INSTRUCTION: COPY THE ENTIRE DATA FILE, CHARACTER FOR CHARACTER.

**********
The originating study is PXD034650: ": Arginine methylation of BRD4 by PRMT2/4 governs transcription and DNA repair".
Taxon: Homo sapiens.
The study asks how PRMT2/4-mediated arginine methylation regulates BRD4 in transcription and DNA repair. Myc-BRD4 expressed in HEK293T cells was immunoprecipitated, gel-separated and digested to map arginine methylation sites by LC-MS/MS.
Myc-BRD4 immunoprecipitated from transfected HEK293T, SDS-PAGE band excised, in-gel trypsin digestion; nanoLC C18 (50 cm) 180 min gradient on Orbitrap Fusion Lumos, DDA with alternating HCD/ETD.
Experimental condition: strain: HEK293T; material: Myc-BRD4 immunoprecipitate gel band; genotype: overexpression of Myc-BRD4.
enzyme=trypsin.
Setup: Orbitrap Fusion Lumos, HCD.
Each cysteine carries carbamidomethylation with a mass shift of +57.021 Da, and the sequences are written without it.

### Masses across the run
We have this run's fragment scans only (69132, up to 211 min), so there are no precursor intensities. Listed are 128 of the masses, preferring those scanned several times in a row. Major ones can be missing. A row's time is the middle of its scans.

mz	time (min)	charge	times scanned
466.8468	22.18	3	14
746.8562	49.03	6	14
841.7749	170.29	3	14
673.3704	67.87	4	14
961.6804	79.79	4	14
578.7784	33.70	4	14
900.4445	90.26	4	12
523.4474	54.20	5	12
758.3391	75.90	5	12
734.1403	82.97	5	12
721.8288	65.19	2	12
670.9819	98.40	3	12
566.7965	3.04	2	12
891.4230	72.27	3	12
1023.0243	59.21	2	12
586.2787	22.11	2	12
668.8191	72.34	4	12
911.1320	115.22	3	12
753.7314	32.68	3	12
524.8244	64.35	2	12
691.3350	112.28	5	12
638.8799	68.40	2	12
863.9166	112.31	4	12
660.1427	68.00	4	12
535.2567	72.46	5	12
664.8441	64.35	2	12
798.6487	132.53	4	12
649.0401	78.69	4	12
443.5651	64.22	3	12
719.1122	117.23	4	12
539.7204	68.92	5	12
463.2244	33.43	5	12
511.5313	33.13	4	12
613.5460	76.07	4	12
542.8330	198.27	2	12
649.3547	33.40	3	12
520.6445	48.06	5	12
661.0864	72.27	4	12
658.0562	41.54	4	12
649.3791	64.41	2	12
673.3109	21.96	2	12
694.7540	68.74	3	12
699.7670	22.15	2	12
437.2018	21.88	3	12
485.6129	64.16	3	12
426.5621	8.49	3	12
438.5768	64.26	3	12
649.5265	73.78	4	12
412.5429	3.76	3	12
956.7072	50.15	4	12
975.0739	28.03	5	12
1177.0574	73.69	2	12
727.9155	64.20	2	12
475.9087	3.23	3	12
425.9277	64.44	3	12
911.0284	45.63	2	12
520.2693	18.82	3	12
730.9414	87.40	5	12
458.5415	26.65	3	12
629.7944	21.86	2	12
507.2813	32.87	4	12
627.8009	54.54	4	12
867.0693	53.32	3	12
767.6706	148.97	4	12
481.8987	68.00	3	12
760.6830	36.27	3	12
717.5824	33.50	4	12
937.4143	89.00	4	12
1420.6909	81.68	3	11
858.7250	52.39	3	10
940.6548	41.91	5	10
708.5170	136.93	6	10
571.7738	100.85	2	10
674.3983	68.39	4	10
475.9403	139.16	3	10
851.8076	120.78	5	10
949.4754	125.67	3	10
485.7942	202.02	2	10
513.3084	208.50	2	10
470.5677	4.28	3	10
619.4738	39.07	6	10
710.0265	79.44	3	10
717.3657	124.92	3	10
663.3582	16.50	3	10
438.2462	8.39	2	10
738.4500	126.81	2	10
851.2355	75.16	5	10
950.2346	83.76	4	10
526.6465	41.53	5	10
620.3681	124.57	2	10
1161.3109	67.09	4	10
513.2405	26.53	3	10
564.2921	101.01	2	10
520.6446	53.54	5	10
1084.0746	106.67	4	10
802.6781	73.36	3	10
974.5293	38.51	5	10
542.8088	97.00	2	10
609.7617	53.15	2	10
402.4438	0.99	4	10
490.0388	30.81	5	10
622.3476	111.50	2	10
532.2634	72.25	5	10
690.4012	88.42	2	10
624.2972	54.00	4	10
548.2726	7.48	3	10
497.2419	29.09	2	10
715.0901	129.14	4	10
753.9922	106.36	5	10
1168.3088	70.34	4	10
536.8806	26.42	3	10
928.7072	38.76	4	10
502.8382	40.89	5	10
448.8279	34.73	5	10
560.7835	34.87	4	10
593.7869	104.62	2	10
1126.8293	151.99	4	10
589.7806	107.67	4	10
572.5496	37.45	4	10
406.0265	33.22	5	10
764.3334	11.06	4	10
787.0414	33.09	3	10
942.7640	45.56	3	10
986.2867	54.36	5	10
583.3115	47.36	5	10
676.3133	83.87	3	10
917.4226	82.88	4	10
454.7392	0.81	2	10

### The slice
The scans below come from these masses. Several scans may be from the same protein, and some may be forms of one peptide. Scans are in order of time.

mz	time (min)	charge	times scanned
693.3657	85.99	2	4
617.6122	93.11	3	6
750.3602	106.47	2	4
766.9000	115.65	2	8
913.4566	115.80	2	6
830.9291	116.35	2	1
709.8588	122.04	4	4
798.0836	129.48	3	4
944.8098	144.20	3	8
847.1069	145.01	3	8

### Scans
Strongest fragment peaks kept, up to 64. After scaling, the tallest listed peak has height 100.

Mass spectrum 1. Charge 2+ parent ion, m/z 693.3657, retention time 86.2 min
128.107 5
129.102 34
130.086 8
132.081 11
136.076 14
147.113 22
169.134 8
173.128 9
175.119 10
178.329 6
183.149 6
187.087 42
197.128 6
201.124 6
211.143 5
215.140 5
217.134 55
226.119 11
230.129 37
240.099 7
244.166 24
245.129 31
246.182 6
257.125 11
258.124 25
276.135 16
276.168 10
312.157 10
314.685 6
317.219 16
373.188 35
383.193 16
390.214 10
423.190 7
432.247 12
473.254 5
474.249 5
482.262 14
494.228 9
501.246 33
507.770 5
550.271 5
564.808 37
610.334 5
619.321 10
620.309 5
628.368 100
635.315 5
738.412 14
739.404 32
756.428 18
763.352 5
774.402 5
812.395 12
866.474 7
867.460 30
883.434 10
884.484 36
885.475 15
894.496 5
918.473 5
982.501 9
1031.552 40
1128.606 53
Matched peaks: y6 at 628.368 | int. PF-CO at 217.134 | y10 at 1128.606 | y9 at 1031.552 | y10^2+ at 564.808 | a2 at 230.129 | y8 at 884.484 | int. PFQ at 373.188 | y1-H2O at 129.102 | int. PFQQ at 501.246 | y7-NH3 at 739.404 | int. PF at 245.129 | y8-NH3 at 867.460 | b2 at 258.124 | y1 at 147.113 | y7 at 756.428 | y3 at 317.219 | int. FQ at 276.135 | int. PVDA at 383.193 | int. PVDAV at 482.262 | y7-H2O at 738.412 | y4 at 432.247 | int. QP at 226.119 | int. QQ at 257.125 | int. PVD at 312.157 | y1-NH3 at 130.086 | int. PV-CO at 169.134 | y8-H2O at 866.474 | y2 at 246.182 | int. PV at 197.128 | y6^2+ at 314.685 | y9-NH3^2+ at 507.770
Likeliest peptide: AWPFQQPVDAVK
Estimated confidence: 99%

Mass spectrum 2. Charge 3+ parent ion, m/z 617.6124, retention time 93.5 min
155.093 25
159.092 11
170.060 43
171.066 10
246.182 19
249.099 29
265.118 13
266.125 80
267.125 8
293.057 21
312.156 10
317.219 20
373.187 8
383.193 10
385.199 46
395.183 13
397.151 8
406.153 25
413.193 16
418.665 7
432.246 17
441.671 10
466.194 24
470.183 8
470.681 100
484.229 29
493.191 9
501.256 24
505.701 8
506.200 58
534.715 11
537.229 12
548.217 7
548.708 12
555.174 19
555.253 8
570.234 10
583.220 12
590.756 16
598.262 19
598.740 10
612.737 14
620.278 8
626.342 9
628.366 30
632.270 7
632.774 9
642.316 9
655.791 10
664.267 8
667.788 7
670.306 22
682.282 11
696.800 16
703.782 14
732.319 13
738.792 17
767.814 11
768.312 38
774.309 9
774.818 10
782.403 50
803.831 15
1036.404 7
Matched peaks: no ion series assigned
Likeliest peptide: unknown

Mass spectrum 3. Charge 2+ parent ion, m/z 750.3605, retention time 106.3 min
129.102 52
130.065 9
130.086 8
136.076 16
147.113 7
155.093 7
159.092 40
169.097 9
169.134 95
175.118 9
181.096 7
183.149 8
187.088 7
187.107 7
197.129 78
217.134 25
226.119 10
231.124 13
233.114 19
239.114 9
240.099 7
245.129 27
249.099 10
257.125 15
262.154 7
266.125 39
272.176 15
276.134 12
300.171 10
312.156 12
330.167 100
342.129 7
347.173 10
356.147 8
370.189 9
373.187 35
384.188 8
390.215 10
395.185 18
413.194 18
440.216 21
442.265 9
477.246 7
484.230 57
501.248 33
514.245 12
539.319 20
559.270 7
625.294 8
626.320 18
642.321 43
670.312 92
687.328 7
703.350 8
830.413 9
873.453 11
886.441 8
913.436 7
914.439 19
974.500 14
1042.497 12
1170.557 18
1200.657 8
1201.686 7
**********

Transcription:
The originating study is PXD034650: ": Arginine methylation of BRD4 by PRMT2/4 governs transcription and DNA repair".
Taxon: Homo sapiens.
The study asks how PRMT2/4-mediated arginine methylation regulates BRD4 in transcription and DNA repair. Myc-BRD4 expressed in HEK293T cells was immunoprecipitated, gel-separated and digested to map arginine methylation sites by LC-MS/MS.
Myc-BRD4 immunoprecipitated from transfected HEK293T, SDS-PAGE band excised, in-gel trypsin digestion; nanoLC C18 (50 cm) 180 min gradient on Orbitrap Fusion Lumos, DDA with alternating HCD/ETD.
Experimental condition: strain: HEK293T; material: Myc-BRD4 immunoprecipitate gel band; genotype: overexpression of Myc-BRD4.
enzyme=trypsin.
Setup: Orbitrap Fusion Lumos, HCD.
Each cysteine carries carbamidomethylation with a mass shift of +57.021 Da, and the sequences are written without it.

### Masses across the run
We have this run's fragment scans only (69132, up to 211 min), so there are no precursor intensities. Listed are 128 of the masses, preferring those scanned several times in a row. Major ones can be missing. A row's time is the middle of its scans.

mz	time (min)	charge	times scanned
466.8468	22.18	3	14
746.8562	49.03	6	14
841.7749	170.29	3	14
673.3704	67.87	4	14
961.6804	79.79	4	14
578.7784	33.70	4	14
900.4445	90.26	4	12
523.4474	54.20	5	12
758.3391	75.90	5	12
734.1403	82.97	5	12
721.8288	65.19	2	12
670.9819	98.40	3	12
566.7965	3.04	2	12
891.4230	72.27	3	12
1023.0243	59.21	2	12
586.2787	22.11	2	12
668.8191	72.34	4	12
911.1320	115.22	3	12
753.7314	32.68	3	12
524.8244	64.35	2	12
691.3350	112.28	5	12
638.8799	68.40	2	12
863.9166	112.31	4	12
660.1427	68.00	4	12
535.2567	72.46	5	12
664.8441	64.35	2	12
798.6487	132.53	4	12
649.0401	78.69	4	12
443.5651	64.22	3	12
719.1122	117.23	4	12
539.7204	68.92	5	12
463.2244	33.43	5	12
511.5313	33.13	4	12
613.5460	76.07	4	12
542.8330	198.27	2	12
649.3547	33.40	3	12
520.6445	48.06	5	12
661.0864	72.27	4	12
658.0562	41.54	4	12
649.3791	64.41	2	12
673.3109	21.96	2	12
694.7540	68.74	3	12
699.7670	22.15	2	12
437.2018	21.88	3	12
485.6129	64.16	3	12
426.5621	8.49	3	12
438.5768	64.26	3	12
649.5265	73.78	4	12
412.5429	3.76	3	12
956.7072	50.15	4	12
975.0739	28.03	5	12
1177.0574	73.69	2	12
727.9155	64.20	2	12
475.9087	3.23	3	12
425.9277	64.44	3	12
911.0284	45.63	2	12
520.2693	18.82	3	12
730.9414	87.40	5	12
458.5415	26.65	3	12
629.7944	21.86	2	12
507.2813	32.87	4	12
627.8009	54.54	4	12
867.0693	53.32	3	12
767.6706	148.97	4	12
481.8987	68.00	3	12
760.6830	36.27	3	12
717.5824	33.50	4	12
937.4143	89.00	4	12
1420.6909	81.68	3	11
858.7250	52.39	3	10
940.6548	41.91	5	10
708.5170	136.93	6	10
571.7738	100.85	2	10
674.3983	68.39	4	10
475.9403	139.16	3	10
851.8076	120.78	5	10
949.4754	125.67	3	10
485.7942	202.02	2	10
513.3084	208.50	2	10
470.5677	4.28	3	10
619.4738	39.07	6	10
710.0265	79.44	3	10
717.3657	124.92	3	10
663.3582	16.50	3	10
438.2462	8.39	2	10
738.4500	126.81	2	10
851.2355	75.16	5	10
950.2346	83.76	4	10
526.6465	41.53	5	10
620.3681	124.57	2	10
1161.3109	67.09	4	10
513.2405	26.53	3	10
564.2921	101.01	2	10
520.6446	53.54	5	10
1084.0746	106.67	4	10
802.6781	73.36	3	10
974.5293	38.51	5	10
542.8088	97.00	2	10
609.7617	53.15	2	10
402.4438	0.99	4	10
490.0388	30.81	5	10
622.3476	111.50	2	10
532.2634	72.25	5	10
690.4012	88.42	2	10
624.2972	54.00	4	10
548.2726	7.48	3	10
497.2419	29.09	2	10
715.0901	129.14	4	10
753.9922	106.36	5	10
1168.3088	70.34	4	10
536.8806	26.42	3	10
928.7072	38.76	4	10
502.8382	40.89	5	10
448.8279	34.73	5	10
560.7835	34.87	4	10
593.7869	104.62	2	10
1126.8293	151.99	4	10
589.7806	107.67	4	10
572.5496	37.45	4	10
406.0265	33.22	5	10
764.3334	11.06	4	10
787.0414	33.09	3	10
942.7640	45.56	3	10
986.2867	54.36	5	10
583.3115	47.36	5	10
676.3133	83.87	3	10
917.4226	82.88	4	10
454.7392	0.81	2	10

### The slice
The scans below come from these masses. Several scans may be from the same protein, and some may be forms of one peptide. Scans are in order of time.

mz	time (min)	charge	times scanned
693.3657	85.99	2	4
617.6122	93.11	3	6
750.3602	106.47	2	4
766.9000	115.65	2	8
913.4566	115.80	2	6
830.9291	116.35	2	1
709.8588	122.04	4	4
798.0836	129.48	3	4
944.8098	144.20	3	8
847.1069	145.01	3	8

### Scans
Strongest fragment peaks kept, up to 64. After scaling, the tallest listed peak has height 100.

Mass spectrum 1. Charge 2+ parent ion, m/z 693.3657, retention time 86.2 min
128.107 5
129.102 34
130.086 8
132.081 11
136.076 14
147.113 22
169.134 8
173.128 9
175.119 10
178.329 6
183.149 6
187.087 42
197.128 6
201.124 6
211.143 5
215.140 5
217.134 55
226.119 11
230.129 37
240.099 7
244.166 24
245.129 31
246.182 6
257.125 11
258.124 25
276.135 16
276.168 10
312.157 10
314.685 6
317.219 16
373.188 35
383.193 16
390.214 10
423.190 7
432.247 12
473.254 5
474.249 5
482.262 14
494.228 9
501.246 33
507.770 5
550.271 5
564.808 37
610.334 5
619.321 10
620.309 5
628.368 100
635.315 5
738.412 14
739.404 32
756.428 18
763.352 5
774.402 5
812.395 12
866.474 7
867.460 30
883.434 10
884.484 36
885.475 15
894.496 5
918.473 5
982.501 9
1031.552 40
1128.606 53
Matched peaks: y6 at 628.368 | int. PF-CO at 217.134 | y10 at 1128.606 | y9 at 1031.552 | y10^2+ at 564.808 | a2 at 230.129 | y8 at 884.484 | int. PFQ at 373.188 | y1-H2O at 129.102 | int. PFQQ at 501.246 | y7-NH3 at 739.404 | int. PF at 245.129 | y8-NH3 at 867.460 | b2 at 258.124 | y1 at 147.113 | y7 at 756.428 | y3 at 317.219 | int. FQ at 276.135 | int. PVDA at 383.193 | int. PVDAV at 482.262 | y7-H2O at 738.412 | y4 at 432.247 | int. QP at 226.119 | int. QQ at 257.125 | int. PVD at 312.157 | y1-NH3 at 130.086 | int. PV-CO at 169.134 | y8-H2O at 866.474 | y2 at 246.182 | int. PV at 197.128 | y6^2+ at 314.685 | y9-NH3^2+ at 507.770
Likeliest peptide: AWPFQQPVDAVK
Estimated confidence: 99%

Mass spectrum 2. Charge 3+ parent ion, m/z 617.6124, retention time 93.5 min
155.093 25
159.092 11
170.060 43
171.066 10
246.182 19
249.099 29
265.118 13
266.125 80
267.125 8
293.057 21
312.156 10
317.219 20
373.187 8
383.193 10
385.199 46
395.183 13
397.151 8
406.153 25
413.193 16
418.665 7
432.246 17
441.671 10
466.194 24
470.183 8
470.681 100
484.229 29
493.191 9
501.256 24
505.701 8
506.200 58
534.715 11
537.229 12
548.217 7
548.708 12
555.174 19
555.253 8
570.234 10
583.220 12
590.756 16
598.262 19
598.740 10
612.737 14
620.278 8
626.342 9
628.366 30
632.270 7
632.774 9
642.316 9
655.791 10
664.267 8
667.788 7
670.306 22
682.282 11
696.800 16
703.782 14
732.319 13
738.792 17
767.814 11
768.312 38
774.309 9
774.818 10
782.403 50
803.831 15
1036.404 7
Matched peaks: no ion series assigned
Likeliest peptide: unknown

Mass spectrum 3. Charge 2+ parent ion, m/z 750.3605, retention time 106.3 min
129.102 52
130.065 9
130.086 8
136.076 16
147.113 7
155.093 7
159.092 40
169.097 9
169.134 95
175.118 9
181.096 7
183.149 8
187.088 7
187.107 7
197.129 78
217.134 25
226.119 10
231.124 13
233.114 19
239.114 9
240.099 7
245.129 27
249.099 10
257.125 15
262.154 7
266.125 39
272.176 15
276.134 12
300.171 10
312.156 12
330.167 100
342.129 7
347.173 10
356.147 8
370.189 9
373.187 35
384.188 8
390.215 10
395.185 18
413.194 18
440.216 21
442.265 9
477.246 7
484.230 57
501.248 33
514.245 12
539.319 20
559.270 7
625.294 8
626.320 18
642.321 43
670.312 92
687.328 7
703.350 8
830.413 9
873.453 11
886.441 8
913.436 7
914.439 19
974.500 14
1042.497 12
1170.557 18
1200.657 8
1201.686 7